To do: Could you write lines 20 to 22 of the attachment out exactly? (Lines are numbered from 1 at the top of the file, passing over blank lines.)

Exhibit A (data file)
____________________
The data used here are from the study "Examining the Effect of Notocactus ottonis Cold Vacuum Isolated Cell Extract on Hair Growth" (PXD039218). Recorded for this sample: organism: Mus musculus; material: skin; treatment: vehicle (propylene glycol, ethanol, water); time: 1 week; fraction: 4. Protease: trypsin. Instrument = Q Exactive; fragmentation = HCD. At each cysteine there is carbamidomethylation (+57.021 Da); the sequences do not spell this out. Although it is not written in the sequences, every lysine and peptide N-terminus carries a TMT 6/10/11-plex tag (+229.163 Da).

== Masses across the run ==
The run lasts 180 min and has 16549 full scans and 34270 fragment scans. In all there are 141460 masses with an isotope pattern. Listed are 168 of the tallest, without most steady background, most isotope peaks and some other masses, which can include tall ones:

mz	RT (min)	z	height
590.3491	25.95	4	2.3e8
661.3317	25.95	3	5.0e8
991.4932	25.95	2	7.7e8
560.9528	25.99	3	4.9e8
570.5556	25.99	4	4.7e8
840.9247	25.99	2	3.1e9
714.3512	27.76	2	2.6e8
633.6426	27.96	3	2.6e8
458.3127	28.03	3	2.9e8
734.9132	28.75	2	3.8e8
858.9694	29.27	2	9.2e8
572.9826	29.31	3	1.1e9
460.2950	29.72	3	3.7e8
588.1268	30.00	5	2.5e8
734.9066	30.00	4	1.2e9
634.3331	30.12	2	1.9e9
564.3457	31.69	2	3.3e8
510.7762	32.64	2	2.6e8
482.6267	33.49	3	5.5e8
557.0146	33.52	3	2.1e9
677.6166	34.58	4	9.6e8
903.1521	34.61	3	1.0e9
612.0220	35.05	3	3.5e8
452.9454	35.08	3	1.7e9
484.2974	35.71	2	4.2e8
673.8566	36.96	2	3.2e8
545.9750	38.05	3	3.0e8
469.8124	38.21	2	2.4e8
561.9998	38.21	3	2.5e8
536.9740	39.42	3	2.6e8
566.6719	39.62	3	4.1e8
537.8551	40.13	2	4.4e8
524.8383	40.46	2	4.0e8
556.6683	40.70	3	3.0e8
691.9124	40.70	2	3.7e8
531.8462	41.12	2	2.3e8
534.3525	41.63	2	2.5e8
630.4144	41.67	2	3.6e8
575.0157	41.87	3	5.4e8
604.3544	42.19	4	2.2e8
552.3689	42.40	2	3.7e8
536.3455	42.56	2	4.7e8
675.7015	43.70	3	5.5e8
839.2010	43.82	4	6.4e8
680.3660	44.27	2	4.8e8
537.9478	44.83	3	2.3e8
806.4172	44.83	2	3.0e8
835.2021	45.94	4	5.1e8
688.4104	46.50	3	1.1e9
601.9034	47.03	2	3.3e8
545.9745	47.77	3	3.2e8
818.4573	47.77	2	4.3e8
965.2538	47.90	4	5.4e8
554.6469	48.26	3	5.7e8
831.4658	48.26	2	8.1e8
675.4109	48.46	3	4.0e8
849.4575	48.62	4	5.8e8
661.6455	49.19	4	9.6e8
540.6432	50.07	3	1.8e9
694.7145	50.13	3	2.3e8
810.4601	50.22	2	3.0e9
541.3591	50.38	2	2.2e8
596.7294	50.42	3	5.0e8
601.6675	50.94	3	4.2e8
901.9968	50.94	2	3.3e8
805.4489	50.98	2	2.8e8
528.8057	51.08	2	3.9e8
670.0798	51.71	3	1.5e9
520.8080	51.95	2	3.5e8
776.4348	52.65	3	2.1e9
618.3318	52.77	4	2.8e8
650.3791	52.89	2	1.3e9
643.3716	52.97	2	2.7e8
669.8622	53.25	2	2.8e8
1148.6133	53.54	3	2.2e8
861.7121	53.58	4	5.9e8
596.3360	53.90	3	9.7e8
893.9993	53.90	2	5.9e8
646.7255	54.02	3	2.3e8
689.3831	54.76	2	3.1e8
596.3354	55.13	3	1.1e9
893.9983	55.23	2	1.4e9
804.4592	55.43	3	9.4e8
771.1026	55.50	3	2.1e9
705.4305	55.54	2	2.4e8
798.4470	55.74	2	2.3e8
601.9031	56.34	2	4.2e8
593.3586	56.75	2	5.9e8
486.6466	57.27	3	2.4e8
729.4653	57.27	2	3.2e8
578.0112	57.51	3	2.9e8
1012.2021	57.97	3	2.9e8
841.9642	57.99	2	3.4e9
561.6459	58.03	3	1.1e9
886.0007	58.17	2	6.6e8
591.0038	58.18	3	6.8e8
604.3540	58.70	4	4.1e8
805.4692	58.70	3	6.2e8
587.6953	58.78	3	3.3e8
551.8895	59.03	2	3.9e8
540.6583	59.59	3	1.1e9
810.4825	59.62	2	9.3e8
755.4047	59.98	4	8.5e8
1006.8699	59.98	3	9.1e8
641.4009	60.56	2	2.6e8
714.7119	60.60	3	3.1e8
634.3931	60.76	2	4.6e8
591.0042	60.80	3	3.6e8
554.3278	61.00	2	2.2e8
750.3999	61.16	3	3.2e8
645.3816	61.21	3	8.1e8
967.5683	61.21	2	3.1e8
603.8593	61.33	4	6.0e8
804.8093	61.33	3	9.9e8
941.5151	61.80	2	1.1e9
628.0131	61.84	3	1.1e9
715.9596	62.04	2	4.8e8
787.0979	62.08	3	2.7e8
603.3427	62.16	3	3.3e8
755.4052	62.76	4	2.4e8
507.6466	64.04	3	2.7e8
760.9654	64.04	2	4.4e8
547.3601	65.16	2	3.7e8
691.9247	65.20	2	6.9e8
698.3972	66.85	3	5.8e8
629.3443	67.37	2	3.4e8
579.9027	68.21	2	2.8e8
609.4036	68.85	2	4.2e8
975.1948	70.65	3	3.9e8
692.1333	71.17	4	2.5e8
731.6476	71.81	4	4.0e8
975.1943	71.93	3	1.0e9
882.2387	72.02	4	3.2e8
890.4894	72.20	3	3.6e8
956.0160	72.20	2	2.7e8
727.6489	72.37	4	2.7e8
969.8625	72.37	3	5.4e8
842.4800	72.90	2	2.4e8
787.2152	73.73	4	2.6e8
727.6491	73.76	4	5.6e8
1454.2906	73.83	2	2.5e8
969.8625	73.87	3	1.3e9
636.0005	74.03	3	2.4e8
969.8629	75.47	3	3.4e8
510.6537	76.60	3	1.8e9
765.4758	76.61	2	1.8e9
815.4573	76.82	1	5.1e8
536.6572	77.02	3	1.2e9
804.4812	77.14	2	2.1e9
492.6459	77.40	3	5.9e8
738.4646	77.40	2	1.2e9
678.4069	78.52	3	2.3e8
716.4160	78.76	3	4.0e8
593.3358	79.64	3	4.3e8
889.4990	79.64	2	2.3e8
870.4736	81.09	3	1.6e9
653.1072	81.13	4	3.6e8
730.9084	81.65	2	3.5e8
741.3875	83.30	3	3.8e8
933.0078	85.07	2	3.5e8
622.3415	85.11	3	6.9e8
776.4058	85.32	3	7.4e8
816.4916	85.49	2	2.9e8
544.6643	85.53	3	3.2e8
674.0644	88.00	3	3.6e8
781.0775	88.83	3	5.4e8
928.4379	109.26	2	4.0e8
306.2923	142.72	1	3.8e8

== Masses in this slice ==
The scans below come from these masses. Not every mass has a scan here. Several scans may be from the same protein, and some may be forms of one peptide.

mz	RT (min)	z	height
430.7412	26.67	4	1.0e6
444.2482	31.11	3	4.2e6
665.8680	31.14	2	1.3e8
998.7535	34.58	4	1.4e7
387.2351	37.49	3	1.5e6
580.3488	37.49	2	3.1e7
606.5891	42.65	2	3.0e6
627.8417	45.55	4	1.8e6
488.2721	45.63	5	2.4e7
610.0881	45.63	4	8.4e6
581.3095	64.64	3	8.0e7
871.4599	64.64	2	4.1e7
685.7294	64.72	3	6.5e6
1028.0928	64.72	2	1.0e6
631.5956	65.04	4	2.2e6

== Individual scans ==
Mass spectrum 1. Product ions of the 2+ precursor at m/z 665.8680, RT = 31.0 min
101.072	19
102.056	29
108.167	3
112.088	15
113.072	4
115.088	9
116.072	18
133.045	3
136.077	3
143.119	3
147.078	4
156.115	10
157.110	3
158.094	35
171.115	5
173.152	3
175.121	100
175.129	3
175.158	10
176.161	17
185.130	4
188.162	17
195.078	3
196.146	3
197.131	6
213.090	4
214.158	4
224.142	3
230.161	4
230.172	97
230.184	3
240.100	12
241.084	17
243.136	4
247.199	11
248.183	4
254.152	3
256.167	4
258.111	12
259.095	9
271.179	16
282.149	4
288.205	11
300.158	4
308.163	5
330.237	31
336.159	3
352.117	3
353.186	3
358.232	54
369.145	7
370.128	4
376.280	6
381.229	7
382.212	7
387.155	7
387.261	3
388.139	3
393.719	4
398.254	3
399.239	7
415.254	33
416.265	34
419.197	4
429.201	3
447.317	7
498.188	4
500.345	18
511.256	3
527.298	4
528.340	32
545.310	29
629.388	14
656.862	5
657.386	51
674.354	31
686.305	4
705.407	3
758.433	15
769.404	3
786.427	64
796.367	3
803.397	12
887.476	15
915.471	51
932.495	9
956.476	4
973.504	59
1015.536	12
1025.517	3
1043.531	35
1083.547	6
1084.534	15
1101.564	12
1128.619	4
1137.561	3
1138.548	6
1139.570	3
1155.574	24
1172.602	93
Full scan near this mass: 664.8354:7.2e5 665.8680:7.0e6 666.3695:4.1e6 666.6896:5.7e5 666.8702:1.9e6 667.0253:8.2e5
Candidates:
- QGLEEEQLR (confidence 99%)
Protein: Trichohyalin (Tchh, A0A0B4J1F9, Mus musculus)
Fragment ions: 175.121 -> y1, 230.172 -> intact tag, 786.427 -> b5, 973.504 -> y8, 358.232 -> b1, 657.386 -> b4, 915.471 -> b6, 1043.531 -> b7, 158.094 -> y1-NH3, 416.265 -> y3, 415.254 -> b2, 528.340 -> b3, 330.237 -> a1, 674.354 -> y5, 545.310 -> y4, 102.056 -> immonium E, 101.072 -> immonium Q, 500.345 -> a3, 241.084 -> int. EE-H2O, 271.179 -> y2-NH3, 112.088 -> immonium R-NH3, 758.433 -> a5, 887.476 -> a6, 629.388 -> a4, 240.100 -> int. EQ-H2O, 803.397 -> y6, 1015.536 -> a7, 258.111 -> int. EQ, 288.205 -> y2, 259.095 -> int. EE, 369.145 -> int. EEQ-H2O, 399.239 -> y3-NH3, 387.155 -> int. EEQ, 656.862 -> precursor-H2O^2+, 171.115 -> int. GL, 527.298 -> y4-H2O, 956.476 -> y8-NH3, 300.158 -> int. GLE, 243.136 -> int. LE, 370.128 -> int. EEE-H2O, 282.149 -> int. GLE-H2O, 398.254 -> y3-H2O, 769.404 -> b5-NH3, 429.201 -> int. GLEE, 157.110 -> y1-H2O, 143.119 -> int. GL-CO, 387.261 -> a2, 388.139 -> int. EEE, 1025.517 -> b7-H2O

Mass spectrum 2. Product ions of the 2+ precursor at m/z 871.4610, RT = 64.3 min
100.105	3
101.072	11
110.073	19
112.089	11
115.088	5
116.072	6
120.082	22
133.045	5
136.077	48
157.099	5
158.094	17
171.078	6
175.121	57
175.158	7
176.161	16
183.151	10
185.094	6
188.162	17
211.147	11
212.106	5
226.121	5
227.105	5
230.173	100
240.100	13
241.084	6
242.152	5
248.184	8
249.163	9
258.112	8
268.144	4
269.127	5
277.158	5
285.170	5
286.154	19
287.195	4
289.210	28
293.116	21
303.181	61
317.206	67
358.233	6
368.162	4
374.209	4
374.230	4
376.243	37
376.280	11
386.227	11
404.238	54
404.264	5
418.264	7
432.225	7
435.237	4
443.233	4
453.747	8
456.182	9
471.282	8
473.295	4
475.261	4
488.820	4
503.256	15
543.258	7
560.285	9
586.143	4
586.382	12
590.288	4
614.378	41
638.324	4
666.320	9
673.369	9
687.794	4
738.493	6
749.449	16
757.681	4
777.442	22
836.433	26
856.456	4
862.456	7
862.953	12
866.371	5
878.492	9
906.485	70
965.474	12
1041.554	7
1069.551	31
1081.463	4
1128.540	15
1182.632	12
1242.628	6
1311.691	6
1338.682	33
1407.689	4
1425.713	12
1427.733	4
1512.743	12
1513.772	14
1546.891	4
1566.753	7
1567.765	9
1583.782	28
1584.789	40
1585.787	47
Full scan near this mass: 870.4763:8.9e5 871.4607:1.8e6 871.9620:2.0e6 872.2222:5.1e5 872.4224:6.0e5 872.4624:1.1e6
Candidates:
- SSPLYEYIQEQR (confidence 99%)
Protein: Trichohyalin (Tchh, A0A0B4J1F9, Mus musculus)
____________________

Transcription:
634.3331	30.12	2	1.9e9
564.3457	31.69	2	3.3e8
510.7762	32.64	2	2.6e8